Do you recognise these two men?
You ought to; they are quite famous. Well, their business is more famous than they are.
‘A management team distracted by a series of short-term targets is as pointless as a dieter stepping on a scale every half-hour’
Larry Page (left) & Sergey Brin (right), Google co-founders,
in a letter to potential investors, ahead of their IPO.
Back in November, the UK Government made a big deal of abandoning the previous Government’s targets and replacing them with milestones. Whilst officials jumped through hoops to draw a distinction, journalists seemed left with the impression of sophistry*.
The value of targets is in doubt
For several years, I thought that the wise saying ‘what gets measured gets managed’ originated with the colleague (Bob Baker) from whom I first heard it. A couple of years into my career, it struck me as profound. And it still does – I just know that Bob was not the first to say it! The web seems to ascribe it to Peter Drucker, which is very plausible, but un-referenced, so any facts would be welcome, please.
What Bob and Peter are trying to tell me is that we manage to the targets we set, which is why the wrong targets can fail us in public service and why short-term targets can fail us in the long term.
The value of planning is not in doubt
Western governments hardly subscribe to the old Soviet ‘Five Year Plan’ approach – which I feel ought to be in bold type. But none of them eschew planning altogether. It is a necessary part of governing and governance. I doubt too that Google has a great master plan, but am confident that the directors have a clear idea about the direction they want to take the business in and the key steps to getting it there.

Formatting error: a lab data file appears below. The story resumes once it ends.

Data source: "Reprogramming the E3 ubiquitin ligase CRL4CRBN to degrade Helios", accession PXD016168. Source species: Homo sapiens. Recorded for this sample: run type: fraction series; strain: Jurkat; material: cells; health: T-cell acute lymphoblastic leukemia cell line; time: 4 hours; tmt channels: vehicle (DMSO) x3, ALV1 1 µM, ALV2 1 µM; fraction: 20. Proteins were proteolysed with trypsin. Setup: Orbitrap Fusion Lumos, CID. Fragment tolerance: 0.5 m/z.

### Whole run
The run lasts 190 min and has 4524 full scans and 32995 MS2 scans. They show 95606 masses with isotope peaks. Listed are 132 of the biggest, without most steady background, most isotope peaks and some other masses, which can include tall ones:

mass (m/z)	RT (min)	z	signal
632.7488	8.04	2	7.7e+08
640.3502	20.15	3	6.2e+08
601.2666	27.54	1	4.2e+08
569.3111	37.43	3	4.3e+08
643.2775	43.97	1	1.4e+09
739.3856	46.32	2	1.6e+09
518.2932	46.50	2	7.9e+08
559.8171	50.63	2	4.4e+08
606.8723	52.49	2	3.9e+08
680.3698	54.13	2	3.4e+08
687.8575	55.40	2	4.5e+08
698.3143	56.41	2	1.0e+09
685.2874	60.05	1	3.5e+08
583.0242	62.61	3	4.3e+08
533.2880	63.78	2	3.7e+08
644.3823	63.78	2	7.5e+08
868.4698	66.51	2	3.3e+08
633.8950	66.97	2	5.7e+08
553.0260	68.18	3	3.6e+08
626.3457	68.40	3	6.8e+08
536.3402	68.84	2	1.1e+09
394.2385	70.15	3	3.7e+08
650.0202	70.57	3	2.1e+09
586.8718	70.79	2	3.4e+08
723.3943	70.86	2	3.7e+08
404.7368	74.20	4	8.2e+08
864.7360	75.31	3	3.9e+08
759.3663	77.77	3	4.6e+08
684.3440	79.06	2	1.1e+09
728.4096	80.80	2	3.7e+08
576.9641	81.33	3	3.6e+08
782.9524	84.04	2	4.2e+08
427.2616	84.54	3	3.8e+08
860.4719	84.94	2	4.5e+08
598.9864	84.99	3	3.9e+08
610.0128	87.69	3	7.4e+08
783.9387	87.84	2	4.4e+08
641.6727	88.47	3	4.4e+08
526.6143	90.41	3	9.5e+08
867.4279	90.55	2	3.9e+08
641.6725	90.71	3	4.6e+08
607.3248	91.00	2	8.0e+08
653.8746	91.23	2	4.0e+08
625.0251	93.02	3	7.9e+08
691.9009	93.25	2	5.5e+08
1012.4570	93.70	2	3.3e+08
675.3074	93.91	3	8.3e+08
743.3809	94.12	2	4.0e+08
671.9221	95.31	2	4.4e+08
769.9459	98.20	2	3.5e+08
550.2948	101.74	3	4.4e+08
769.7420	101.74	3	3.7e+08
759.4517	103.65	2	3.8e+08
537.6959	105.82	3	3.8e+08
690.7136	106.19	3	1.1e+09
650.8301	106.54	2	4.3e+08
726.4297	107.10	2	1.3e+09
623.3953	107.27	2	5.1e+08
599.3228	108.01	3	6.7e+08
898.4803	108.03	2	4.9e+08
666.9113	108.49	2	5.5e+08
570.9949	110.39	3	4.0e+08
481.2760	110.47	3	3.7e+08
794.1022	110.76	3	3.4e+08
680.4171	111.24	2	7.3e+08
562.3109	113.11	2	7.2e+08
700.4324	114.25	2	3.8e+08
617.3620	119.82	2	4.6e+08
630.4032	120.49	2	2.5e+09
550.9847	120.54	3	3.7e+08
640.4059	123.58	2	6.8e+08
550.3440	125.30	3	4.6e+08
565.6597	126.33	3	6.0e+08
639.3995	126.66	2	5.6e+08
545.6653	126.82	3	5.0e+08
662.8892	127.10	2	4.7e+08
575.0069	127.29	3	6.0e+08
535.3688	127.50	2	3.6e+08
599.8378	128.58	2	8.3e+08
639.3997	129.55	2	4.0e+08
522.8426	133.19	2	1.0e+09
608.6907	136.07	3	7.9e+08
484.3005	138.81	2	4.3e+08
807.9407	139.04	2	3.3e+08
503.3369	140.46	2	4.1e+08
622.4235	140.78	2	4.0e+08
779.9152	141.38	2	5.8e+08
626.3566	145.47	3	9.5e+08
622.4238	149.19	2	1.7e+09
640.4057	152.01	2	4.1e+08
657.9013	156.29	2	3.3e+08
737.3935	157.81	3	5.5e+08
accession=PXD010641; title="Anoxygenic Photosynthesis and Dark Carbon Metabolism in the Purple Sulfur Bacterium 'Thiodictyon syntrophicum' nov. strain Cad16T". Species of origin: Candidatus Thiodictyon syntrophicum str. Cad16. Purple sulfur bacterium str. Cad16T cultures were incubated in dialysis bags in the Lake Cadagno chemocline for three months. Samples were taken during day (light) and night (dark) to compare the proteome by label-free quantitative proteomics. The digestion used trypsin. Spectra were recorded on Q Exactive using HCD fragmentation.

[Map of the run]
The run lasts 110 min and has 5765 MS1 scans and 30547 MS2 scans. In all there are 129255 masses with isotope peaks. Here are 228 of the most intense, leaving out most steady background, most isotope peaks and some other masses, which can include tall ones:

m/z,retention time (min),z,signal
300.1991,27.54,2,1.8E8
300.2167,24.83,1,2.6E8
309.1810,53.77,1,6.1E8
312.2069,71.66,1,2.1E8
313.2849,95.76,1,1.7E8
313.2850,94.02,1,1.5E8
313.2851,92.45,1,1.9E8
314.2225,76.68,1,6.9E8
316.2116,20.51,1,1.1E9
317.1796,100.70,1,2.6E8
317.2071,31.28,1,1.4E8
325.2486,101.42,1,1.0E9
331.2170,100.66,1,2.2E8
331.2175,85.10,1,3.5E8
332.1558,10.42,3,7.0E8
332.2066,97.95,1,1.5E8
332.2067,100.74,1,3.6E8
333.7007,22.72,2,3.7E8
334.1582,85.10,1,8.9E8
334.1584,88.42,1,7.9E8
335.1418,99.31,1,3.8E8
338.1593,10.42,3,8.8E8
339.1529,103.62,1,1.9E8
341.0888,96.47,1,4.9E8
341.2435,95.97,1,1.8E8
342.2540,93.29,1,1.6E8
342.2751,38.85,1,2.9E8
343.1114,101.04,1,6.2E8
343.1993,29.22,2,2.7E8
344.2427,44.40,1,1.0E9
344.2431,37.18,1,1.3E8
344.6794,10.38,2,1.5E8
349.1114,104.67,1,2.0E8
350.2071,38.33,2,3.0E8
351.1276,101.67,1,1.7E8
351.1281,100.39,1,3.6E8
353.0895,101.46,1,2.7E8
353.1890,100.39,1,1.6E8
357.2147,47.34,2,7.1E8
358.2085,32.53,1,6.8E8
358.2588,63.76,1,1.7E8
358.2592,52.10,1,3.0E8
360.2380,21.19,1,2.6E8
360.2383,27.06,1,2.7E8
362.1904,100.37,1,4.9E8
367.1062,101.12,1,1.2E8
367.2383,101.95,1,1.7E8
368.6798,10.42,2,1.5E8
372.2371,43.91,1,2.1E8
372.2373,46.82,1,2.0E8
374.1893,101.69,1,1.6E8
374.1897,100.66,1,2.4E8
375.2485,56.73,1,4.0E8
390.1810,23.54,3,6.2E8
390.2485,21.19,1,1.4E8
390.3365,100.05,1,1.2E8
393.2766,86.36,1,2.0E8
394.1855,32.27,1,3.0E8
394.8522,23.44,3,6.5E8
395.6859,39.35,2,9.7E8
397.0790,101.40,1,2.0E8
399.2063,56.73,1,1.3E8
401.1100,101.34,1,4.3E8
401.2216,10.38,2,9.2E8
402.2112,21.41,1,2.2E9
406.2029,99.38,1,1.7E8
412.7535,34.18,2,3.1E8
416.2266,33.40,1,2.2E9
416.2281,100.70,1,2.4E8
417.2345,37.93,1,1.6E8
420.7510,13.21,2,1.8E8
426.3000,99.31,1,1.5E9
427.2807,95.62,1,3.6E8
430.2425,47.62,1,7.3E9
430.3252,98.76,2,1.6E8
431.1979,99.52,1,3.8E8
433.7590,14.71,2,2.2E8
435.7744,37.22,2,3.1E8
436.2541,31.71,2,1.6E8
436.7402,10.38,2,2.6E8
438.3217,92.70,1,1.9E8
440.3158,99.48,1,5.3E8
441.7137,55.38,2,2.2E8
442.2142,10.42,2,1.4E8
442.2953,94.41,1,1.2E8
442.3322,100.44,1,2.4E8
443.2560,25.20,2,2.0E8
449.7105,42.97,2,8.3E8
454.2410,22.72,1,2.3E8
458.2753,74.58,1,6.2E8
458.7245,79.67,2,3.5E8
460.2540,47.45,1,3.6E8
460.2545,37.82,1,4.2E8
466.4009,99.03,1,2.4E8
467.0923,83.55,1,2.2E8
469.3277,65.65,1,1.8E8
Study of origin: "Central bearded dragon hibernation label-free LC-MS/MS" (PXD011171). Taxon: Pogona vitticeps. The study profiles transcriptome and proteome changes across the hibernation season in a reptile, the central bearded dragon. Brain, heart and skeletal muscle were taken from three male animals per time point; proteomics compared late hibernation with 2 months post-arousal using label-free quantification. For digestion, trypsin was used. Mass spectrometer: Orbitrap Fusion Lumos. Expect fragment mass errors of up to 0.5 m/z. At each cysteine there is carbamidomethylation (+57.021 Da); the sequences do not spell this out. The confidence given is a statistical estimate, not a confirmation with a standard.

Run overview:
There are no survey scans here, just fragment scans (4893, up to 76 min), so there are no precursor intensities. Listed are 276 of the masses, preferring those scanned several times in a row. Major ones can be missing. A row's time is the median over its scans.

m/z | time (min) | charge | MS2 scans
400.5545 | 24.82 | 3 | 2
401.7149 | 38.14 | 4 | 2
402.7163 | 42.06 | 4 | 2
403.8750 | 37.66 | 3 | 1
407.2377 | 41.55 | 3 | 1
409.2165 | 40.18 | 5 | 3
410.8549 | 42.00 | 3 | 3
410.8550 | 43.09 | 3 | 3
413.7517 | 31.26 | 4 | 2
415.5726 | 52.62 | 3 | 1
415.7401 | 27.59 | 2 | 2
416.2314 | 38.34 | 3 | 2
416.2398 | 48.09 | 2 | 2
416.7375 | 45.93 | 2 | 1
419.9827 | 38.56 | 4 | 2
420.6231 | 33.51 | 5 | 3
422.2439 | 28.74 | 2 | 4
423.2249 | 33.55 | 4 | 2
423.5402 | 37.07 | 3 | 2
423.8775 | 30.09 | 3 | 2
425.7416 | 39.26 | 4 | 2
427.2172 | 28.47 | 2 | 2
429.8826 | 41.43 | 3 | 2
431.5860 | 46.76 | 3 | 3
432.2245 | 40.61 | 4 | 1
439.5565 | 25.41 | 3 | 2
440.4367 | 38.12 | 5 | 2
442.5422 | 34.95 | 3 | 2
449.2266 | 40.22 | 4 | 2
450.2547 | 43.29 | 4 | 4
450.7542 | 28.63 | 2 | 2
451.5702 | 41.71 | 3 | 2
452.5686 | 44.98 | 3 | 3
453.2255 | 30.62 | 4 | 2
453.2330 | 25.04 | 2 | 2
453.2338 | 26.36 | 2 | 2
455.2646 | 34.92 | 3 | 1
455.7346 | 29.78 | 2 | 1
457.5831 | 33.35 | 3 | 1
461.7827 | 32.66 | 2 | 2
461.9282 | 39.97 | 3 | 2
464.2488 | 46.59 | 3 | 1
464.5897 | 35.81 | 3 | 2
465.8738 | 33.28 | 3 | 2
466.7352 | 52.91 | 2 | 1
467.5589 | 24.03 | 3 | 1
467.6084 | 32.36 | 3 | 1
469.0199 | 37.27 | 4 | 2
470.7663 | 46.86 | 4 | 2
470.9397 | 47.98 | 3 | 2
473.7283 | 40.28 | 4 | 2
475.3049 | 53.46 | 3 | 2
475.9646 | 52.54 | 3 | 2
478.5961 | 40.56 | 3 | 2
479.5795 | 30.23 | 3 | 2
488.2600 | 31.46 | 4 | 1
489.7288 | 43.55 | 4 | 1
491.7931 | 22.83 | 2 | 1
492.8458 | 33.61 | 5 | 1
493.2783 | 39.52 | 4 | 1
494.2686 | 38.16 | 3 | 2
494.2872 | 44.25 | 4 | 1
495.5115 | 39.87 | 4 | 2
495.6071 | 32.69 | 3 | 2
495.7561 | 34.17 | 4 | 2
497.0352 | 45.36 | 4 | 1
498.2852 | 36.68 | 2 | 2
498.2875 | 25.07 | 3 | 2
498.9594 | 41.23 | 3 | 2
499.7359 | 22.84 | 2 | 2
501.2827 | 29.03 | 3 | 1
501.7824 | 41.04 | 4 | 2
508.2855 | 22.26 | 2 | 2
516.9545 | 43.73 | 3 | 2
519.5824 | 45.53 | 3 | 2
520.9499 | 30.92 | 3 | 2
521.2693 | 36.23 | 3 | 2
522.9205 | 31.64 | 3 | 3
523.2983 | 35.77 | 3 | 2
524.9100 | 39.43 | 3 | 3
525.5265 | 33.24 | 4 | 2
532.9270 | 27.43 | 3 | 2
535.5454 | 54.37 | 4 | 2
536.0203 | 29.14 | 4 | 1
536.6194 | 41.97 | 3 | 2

Planning is an essential component of managing anything. The art is to know how much certainty to aim for and how much flexibility to leave.
Plans and Targets
I rather agree with Neil Russell-Jones, in his Business Planning Pocketbook.
‘Every plan must contain targets so that you can measure progress and, ultimately, the success of the plan.’
So here’s the deal
Hear hear, Neil. We promised you some ideas about coping in a tough economy. You may be tempted to get your head down and ‘get on with it’. That could be a mistake. Now, more than ever, it is important to take time out to plan, and to set appropriate targets. Targets can motivate your team when you hit them, and give you valuable feedback when you don’t.
Some Management Pocketbooks you might value
* On a wry note, I am surprised that one of the Prime Minister’s nineteen special advisors did not point out that the word ‘milestones’ is dangerously close to ‘millstones’.